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THE 300 - Theological Principles and Methods 3 sem. hrs.

This course introduces students to the principles and methods used in theological inquiry and practice within the Christian tradition. Emphasis is on fundamental notions in theology, such as spirit, faith, nature, grace, history, sacrament, etc. The course studies vocabulary and concepts that facilitate contemporary theological discussion and development. Classes may be taught in an in class, hybrid, or online format. Some designated hybrid and online courses have set times that require virtual participation.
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THE 343 - Sacraments and Liturgy 3 sem. hrs.

This course explores the biblical foundations and the theological developments of Catholic worship and sacraments through an examination of the liturgical connections between the Jewish and Christian traditions, the development of the liturgy, and the foundations of sacramental life from the early Church to the present. In particular, the renewal of the Liturgy and Sacraments inaugurated by the Second Vatican Council is explored. Classes may be taught in an in-class, hybrid, or online format. Some designated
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THE 350 - Church History 3 sem. hrs.

Church History traces the development of the early Christian community to the present. This course thematically addresses the divine origin of the Church and its historical pilgrimage as a community of disciples. Events in the New Testament, the Patristic era, the Middle Ages, the encounter with Islam, the schism between the East and West, the Renaissance, the Reformation, and the modern world are explored. This course also discerns continuity and development in the 383 Church by principally engaging primary source documents. Classes may be taught in an in-class, hybrid, or online format. Some designated hybrid and online courses have set times that require virtual participation. (May be taught concurrently with THE 550)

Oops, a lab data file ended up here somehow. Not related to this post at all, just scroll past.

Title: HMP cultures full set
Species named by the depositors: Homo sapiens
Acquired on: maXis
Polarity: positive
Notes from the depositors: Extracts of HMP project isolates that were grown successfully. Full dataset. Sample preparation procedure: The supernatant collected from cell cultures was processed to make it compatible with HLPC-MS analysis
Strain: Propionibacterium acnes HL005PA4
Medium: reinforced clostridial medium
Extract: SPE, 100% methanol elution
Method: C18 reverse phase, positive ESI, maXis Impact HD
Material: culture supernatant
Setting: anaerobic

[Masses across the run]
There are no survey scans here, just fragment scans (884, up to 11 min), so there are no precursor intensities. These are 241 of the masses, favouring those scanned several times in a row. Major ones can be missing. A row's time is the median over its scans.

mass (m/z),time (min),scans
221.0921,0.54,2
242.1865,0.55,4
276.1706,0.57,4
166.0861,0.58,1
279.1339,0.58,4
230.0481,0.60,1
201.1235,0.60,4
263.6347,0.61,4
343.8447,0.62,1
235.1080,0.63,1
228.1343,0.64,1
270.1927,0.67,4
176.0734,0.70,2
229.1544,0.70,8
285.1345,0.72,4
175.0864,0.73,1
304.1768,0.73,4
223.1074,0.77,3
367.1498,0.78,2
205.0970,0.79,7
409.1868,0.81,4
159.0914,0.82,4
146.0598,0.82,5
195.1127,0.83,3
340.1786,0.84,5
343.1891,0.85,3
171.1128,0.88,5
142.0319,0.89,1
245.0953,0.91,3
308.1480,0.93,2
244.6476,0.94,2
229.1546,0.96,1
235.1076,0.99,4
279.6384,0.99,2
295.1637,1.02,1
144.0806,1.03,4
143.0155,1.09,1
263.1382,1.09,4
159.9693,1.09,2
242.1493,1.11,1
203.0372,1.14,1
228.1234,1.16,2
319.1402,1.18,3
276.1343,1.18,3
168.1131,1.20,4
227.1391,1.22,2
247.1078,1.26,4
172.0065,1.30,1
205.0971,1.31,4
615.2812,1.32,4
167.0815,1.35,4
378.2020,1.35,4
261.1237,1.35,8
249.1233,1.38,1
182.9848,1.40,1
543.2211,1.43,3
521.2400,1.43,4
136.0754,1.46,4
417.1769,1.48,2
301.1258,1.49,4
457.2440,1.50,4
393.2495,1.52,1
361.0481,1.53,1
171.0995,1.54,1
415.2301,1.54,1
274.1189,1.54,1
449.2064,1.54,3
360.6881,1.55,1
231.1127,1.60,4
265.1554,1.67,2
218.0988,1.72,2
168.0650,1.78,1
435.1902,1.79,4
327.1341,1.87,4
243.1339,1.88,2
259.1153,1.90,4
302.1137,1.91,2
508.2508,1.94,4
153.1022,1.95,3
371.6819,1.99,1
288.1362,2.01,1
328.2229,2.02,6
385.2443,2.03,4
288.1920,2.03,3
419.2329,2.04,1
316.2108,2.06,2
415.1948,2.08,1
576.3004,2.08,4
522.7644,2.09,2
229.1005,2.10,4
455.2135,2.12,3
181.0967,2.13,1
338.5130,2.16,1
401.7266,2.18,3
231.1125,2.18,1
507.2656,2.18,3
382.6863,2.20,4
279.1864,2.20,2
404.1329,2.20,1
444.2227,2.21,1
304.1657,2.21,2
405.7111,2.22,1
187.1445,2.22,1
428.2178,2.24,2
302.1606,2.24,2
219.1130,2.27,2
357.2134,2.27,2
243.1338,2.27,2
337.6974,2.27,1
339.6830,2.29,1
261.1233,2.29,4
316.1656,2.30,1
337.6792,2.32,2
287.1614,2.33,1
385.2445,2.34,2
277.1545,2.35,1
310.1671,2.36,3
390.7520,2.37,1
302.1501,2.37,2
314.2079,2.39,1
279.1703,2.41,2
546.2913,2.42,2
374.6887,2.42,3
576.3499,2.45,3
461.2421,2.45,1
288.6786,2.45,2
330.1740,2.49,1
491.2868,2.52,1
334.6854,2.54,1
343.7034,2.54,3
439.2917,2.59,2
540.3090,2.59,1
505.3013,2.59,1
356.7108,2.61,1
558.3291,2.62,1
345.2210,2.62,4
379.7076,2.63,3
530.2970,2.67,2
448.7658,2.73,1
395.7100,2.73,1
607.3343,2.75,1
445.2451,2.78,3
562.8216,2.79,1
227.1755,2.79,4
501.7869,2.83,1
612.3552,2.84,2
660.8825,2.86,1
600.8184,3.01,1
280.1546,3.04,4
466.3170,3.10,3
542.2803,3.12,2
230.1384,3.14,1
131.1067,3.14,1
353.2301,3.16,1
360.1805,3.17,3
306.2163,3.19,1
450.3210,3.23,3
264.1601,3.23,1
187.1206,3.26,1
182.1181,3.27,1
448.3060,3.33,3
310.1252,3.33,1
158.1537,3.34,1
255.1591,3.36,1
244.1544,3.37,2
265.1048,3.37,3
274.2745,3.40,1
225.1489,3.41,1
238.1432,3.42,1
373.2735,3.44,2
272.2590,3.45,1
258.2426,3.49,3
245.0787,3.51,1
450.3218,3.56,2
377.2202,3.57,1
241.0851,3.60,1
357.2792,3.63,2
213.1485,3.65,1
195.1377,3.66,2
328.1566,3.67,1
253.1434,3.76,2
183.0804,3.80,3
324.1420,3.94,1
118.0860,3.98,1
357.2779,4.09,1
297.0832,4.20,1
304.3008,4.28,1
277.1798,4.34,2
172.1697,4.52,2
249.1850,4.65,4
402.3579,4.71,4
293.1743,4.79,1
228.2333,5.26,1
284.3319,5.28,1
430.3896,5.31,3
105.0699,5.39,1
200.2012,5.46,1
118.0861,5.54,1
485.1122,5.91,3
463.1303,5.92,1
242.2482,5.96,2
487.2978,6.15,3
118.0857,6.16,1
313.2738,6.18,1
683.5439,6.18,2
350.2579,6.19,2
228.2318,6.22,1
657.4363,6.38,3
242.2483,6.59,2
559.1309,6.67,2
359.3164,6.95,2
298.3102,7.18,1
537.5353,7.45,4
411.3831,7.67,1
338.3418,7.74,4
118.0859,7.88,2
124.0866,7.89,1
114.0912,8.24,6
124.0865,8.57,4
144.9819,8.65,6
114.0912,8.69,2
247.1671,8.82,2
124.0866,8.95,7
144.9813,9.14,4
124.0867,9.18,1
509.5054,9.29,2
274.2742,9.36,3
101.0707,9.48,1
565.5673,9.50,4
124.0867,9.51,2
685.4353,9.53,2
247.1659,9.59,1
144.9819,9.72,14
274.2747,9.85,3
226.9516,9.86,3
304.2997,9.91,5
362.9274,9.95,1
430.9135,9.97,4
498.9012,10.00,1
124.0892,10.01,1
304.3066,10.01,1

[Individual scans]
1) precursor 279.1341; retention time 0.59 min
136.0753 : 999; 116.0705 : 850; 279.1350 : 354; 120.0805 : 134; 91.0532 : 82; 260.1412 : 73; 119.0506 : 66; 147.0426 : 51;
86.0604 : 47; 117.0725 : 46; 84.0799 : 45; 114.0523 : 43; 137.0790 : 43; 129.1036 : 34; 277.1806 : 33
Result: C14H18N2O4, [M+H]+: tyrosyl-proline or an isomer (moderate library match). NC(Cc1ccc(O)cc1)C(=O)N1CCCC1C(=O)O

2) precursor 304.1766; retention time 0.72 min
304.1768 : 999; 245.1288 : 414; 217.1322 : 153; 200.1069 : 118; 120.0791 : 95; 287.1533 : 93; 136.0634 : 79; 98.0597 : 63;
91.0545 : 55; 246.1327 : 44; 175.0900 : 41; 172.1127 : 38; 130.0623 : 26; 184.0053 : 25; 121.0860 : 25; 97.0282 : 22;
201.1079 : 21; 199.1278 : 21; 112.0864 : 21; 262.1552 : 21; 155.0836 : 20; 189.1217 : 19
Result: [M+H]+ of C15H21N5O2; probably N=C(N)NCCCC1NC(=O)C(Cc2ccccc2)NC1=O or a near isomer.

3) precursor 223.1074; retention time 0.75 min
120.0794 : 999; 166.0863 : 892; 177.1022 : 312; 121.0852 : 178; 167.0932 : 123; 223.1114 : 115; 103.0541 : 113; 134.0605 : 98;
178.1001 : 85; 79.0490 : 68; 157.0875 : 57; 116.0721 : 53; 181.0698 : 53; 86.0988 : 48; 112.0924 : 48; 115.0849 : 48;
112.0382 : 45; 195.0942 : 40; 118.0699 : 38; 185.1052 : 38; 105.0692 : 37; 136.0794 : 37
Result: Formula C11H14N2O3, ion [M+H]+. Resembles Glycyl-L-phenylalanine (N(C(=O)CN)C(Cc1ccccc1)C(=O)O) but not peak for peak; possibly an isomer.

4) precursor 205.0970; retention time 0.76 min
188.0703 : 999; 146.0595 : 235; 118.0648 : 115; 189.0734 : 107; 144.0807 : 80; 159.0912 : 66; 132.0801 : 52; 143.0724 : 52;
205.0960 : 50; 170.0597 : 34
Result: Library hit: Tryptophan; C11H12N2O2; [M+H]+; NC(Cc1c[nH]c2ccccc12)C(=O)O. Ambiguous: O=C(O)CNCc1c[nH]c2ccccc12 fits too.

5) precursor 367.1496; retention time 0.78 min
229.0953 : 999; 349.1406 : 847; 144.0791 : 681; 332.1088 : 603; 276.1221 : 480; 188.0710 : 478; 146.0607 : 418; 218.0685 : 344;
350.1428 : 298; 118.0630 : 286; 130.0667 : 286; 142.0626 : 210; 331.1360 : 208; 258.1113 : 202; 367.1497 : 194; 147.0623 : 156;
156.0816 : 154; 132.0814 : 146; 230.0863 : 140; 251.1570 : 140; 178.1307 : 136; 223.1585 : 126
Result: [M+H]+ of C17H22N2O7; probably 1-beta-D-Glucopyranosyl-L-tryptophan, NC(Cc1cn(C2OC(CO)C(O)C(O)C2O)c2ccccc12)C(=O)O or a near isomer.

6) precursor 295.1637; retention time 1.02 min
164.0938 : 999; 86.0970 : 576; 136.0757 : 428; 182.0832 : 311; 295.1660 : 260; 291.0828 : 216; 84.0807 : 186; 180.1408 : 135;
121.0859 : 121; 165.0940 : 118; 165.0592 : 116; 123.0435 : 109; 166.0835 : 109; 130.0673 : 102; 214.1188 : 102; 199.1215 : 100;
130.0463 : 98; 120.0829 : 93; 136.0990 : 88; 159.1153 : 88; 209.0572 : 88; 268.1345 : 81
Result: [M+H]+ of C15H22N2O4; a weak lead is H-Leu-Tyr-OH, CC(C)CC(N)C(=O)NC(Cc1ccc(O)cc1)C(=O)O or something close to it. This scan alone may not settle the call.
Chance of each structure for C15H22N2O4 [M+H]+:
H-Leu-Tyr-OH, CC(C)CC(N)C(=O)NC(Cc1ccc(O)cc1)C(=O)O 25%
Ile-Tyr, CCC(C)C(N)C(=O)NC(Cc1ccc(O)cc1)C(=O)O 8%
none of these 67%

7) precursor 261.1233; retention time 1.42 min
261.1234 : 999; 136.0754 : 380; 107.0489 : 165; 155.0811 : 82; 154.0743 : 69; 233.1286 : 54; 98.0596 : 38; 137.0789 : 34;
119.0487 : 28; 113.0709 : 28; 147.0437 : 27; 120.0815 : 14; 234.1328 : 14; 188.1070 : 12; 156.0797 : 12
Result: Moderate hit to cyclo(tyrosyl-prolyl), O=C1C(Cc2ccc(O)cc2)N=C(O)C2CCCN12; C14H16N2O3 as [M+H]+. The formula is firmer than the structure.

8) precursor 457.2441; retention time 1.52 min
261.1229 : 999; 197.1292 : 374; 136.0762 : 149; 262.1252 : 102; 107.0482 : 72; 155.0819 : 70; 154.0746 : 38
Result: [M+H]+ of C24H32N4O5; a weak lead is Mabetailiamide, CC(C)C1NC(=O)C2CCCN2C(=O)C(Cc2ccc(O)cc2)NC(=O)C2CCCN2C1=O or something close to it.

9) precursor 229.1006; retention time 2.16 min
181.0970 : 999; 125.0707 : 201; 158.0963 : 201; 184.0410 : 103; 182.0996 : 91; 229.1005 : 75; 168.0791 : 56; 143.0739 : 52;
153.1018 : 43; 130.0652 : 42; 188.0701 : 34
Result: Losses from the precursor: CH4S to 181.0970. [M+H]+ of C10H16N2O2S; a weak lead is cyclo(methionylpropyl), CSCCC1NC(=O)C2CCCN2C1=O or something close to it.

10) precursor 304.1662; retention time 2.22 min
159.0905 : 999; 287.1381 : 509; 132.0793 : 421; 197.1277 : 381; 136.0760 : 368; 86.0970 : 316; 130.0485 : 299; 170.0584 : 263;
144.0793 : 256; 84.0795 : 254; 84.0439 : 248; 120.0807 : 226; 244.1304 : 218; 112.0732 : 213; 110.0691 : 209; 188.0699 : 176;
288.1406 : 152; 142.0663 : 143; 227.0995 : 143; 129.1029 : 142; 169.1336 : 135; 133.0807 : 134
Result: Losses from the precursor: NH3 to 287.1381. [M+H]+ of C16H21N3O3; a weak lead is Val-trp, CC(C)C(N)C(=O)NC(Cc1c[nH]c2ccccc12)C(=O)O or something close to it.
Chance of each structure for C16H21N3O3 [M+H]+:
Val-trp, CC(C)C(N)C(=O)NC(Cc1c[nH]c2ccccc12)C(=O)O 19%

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THE 351 - Patristic and Medieval Theology 3 sem. hrs.

Themes, major figures, and developments in theology from the second to the fourteenth centuries are explored. Classes may be taught in an in-class, hybrid, or online format. Some designated hybrid and online courses have set times that require virtual participation. (May be taught concurrently with THE 551)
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THE 360 - Old Testament 3 sem. hrs.

A study of the theology, history, and literary forms of the Old Testament is offered. Students explore the historical background of the Jewish people, as well as biblical hermeneutics. This course traces God's revelation to the Jewish people. The course pays particular attention to the various covenants made between God and persons. Reading intensive. Classes may be taught in an in-class, hybrid, or online format. Some designated hybrid and online courses have set times that require virtual participation.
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THE 370 - New Testament 3 sem. hrs.

A study of the theology, history, and literary forms of the New Testament is offered. Students explore the historical background of the early Church, as well as biblical hermeneutics. They read and reflect upon the Gospels, Pauline Epistles, and other New Testament writings. Reading intensive. Classes may be taught in an in-class, hybrid, or online format. Some designated hybrid and online courses have set times that require virtual participation.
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THE 380 - The Catholic Theological 3 sem. hrs.

This course is designed to illuminate the major themes in the Catholic theological tradition from a historical/developmental perspective. Questions, terms, and concepts developed from the Church Fathers to the present are presented in order to show the change and continuity of the Catholic theological tradition. Classes may be taught in an in-class, hybrid, or online format. Some designated hybrid and online courses have set times that require virtual participation. (May be taught concurrently with THE 510)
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THE 390 - Spiritual Theology 3 sem. hrs.